Status: In set-up
What is this study about?
Each year, around 184,000 patients are admitted to NHS intensive care units (ICUs) and over 30% require help with their breathing using a ventilator (breathing machine). Giving oxygen through the ventilator is an essential part of this treatment. However, we do not know how much oxygen should be given to patients to optimise their recovery. Both too much, and too little, oxygen may cause harm. The concentration of oxygen given through the ventilator is adjusted according to how much oxygen can be detected in a patient’s blood, known as oxygen saturation. Some studies have shown that in unwell hospitalised patients, having a lower, rather than higher, oxygen saturation may be beneficial.
We therefore intend to conduct a large-scale, clinical trial to find out whether using a lower oxygen target (conservative oxygen therapy) to guide oxygen treatment might lead to better outcomes for patients when compared with the approach currently used in the NHS (usual oxygen therapy) when treating ICU patients on an ventilator. The study will include 16,500 patients from 100 UK ICUs. Patients will be randomly assigned to either the conservative or usual oxygen therapy group. We will follow all patients up to 90 days later by ‘linking’ study data with routinely collected national records. We will find out if conservative oxygen therapy was more effective than usual oxygen therapy by comparing the number of patients alive in each group at 90 days.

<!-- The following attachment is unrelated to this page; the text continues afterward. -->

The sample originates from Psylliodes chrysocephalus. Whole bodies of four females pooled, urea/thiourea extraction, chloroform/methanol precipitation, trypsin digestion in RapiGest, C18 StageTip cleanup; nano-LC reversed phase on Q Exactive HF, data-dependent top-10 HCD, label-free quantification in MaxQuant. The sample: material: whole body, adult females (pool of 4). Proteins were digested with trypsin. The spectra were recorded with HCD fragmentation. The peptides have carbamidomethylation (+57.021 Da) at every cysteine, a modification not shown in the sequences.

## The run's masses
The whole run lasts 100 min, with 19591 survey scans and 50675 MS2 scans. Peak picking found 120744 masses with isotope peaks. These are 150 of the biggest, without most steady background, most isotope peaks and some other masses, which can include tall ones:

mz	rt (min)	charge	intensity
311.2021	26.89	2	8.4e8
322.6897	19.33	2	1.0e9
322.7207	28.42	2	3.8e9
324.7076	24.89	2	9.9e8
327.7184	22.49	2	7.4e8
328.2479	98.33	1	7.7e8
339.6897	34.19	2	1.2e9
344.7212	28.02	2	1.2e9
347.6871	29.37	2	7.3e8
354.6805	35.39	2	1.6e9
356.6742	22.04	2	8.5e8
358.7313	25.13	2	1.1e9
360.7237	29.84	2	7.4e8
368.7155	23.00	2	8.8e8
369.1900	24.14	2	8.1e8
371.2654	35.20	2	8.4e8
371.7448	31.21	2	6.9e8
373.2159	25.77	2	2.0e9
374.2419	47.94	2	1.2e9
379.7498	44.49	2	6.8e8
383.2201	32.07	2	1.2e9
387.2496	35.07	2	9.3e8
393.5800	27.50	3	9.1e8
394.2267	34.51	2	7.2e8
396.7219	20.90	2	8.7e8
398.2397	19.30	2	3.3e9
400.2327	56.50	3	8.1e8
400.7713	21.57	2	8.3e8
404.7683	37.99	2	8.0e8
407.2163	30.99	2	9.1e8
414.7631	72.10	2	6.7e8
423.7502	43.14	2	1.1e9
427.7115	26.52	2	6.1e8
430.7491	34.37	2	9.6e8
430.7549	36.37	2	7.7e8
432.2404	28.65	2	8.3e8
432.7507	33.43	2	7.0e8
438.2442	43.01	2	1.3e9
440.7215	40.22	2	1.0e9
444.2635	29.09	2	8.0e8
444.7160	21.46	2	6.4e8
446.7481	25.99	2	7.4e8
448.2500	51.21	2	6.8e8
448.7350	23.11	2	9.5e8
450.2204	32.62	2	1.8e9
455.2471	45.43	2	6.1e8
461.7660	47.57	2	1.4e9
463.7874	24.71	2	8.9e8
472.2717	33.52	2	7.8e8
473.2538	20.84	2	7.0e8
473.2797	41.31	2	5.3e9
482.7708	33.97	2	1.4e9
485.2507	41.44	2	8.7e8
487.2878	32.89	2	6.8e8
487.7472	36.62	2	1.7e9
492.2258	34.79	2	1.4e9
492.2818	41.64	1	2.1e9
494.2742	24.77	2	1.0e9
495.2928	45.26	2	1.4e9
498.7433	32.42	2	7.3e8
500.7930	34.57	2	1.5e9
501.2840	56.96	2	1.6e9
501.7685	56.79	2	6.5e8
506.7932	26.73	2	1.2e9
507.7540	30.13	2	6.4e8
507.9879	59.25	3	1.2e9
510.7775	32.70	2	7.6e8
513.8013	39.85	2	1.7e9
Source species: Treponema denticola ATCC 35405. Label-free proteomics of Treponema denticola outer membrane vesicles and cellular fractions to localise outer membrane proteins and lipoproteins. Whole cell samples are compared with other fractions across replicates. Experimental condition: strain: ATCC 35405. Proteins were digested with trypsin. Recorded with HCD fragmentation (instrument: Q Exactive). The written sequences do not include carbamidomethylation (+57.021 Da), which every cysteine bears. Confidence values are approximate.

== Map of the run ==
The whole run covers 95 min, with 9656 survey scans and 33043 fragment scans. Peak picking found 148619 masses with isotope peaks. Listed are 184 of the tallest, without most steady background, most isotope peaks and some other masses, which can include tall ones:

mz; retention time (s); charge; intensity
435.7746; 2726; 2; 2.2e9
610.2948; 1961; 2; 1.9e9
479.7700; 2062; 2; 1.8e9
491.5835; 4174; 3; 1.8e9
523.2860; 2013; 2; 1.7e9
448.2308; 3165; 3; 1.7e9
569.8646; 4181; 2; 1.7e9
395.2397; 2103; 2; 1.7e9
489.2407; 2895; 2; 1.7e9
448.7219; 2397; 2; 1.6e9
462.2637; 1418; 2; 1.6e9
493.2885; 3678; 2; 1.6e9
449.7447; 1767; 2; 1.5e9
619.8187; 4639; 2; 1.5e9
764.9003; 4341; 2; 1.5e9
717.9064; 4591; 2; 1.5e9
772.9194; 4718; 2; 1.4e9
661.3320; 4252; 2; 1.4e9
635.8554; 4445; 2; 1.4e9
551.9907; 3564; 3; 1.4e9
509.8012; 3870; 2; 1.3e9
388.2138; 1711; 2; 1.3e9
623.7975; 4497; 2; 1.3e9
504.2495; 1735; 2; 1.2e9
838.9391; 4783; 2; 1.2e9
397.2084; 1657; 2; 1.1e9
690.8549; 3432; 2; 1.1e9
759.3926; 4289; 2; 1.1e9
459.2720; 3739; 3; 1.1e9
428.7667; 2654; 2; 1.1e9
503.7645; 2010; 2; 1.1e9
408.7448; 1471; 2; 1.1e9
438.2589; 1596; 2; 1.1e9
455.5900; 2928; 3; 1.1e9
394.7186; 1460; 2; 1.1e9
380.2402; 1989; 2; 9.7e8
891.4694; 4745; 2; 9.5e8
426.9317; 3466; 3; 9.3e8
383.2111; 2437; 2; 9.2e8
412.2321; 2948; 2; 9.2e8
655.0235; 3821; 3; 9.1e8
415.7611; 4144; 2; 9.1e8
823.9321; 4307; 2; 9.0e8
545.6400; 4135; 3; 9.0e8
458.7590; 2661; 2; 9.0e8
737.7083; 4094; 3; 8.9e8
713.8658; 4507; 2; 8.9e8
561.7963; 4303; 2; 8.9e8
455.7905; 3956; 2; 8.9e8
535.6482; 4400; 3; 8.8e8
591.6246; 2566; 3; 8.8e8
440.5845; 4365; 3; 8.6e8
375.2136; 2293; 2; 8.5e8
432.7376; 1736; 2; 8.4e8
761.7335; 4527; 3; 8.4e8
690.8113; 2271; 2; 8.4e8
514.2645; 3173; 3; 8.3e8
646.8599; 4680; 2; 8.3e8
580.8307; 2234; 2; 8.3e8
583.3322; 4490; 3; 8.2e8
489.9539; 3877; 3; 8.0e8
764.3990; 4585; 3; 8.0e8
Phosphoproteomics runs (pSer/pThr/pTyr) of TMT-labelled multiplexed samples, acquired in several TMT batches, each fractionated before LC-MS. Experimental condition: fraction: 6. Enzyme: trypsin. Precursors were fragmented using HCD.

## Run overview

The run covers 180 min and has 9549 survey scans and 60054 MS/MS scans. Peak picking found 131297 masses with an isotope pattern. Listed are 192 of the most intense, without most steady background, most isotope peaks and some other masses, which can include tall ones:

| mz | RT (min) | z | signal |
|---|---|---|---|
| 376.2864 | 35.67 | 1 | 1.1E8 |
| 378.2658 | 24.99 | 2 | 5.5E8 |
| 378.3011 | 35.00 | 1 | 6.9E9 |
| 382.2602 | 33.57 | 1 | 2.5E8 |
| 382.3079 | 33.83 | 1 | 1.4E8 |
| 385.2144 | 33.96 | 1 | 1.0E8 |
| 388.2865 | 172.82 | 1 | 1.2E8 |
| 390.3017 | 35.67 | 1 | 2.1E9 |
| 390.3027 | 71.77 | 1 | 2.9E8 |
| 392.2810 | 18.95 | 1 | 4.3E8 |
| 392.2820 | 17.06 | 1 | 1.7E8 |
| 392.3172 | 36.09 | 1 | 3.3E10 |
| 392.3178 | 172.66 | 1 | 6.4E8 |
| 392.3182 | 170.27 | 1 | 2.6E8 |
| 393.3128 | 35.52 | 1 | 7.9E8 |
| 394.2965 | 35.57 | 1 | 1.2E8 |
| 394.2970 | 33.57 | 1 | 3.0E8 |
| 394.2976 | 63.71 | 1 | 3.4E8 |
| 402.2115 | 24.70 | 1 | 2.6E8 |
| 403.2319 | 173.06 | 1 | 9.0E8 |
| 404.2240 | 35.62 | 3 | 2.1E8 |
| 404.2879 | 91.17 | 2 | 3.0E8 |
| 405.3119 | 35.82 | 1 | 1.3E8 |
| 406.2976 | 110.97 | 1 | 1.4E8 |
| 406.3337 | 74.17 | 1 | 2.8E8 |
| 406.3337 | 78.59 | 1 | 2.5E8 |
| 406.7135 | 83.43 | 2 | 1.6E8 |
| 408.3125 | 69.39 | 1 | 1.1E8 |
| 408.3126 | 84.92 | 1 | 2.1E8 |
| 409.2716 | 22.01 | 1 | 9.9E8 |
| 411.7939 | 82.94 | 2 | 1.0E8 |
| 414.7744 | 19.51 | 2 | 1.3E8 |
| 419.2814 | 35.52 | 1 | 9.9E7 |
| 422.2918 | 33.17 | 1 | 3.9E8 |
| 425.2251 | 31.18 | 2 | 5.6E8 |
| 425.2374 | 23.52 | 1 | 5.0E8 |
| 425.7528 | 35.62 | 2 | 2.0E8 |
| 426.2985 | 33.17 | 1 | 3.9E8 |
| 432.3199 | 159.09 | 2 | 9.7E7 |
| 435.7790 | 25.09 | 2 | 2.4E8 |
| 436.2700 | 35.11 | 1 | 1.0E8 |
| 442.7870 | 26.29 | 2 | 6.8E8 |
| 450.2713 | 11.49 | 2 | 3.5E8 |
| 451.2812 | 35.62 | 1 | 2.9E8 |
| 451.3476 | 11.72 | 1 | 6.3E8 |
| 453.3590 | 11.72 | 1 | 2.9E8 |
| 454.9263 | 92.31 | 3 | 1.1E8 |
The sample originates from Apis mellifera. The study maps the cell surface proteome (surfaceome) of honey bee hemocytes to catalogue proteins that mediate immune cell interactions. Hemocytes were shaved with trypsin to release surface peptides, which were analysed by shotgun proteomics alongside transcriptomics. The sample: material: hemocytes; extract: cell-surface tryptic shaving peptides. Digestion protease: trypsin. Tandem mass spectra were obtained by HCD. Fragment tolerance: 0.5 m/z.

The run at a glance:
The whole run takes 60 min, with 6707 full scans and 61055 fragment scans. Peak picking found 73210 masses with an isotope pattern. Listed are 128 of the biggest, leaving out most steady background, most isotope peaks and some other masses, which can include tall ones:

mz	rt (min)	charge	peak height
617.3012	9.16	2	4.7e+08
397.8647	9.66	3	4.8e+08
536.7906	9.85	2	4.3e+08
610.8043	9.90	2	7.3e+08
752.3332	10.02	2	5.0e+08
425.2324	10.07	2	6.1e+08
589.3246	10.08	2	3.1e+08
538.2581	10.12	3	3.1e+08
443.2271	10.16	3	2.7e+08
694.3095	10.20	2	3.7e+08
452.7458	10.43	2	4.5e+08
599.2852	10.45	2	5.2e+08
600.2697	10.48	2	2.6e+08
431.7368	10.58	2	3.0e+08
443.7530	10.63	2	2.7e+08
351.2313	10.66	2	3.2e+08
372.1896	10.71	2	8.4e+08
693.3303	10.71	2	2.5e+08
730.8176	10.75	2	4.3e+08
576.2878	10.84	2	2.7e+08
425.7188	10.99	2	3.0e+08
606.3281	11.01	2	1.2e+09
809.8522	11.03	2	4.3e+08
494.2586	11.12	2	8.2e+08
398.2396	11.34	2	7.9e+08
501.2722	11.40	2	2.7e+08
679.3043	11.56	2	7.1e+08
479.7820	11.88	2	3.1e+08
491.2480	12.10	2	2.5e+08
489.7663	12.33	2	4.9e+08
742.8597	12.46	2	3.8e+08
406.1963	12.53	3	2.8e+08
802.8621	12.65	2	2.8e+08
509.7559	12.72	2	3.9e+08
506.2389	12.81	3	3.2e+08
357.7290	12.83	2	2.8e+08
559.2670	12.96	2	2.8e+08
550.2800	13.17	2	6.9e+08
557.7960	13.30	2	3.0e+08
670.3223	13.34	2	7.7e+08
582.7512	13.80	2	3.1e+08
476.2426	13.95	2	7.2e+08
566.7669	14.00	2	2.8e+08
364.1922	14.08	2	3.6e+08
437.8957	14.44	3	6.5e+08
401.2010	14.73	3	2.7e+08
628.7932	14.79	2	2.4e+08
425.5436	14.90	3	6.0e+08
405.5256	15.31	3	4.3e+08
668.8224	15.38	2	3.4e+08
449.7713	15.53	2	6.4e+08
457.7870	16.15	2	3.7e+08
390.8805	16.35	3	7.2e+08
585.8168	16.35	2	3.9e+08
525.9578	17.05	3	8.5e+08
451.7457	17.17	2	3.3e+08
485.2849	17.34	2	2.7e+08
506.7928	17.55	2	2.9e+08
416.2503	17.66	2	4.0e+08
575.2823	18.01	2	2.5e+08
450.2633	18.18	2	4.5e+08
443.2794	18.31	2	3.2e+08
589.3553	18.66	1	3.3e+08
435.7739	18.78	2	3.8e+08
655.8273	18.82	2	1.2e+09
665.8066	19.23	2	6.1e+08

Patient recruitment will start early in 2021 and end in 2023. Results will have a large and immediate impact on ICU clinical practice and on patient outcomes throughout the NHS.
Who is leading this study?
Professor Daniel Martin OBE, University of Plymouth
Mr Paul Mouncey, ICNARC
National Institute for Health Research (NIHR) – Health Technology Assessment (HTA) Programme (project number: NIHR130508).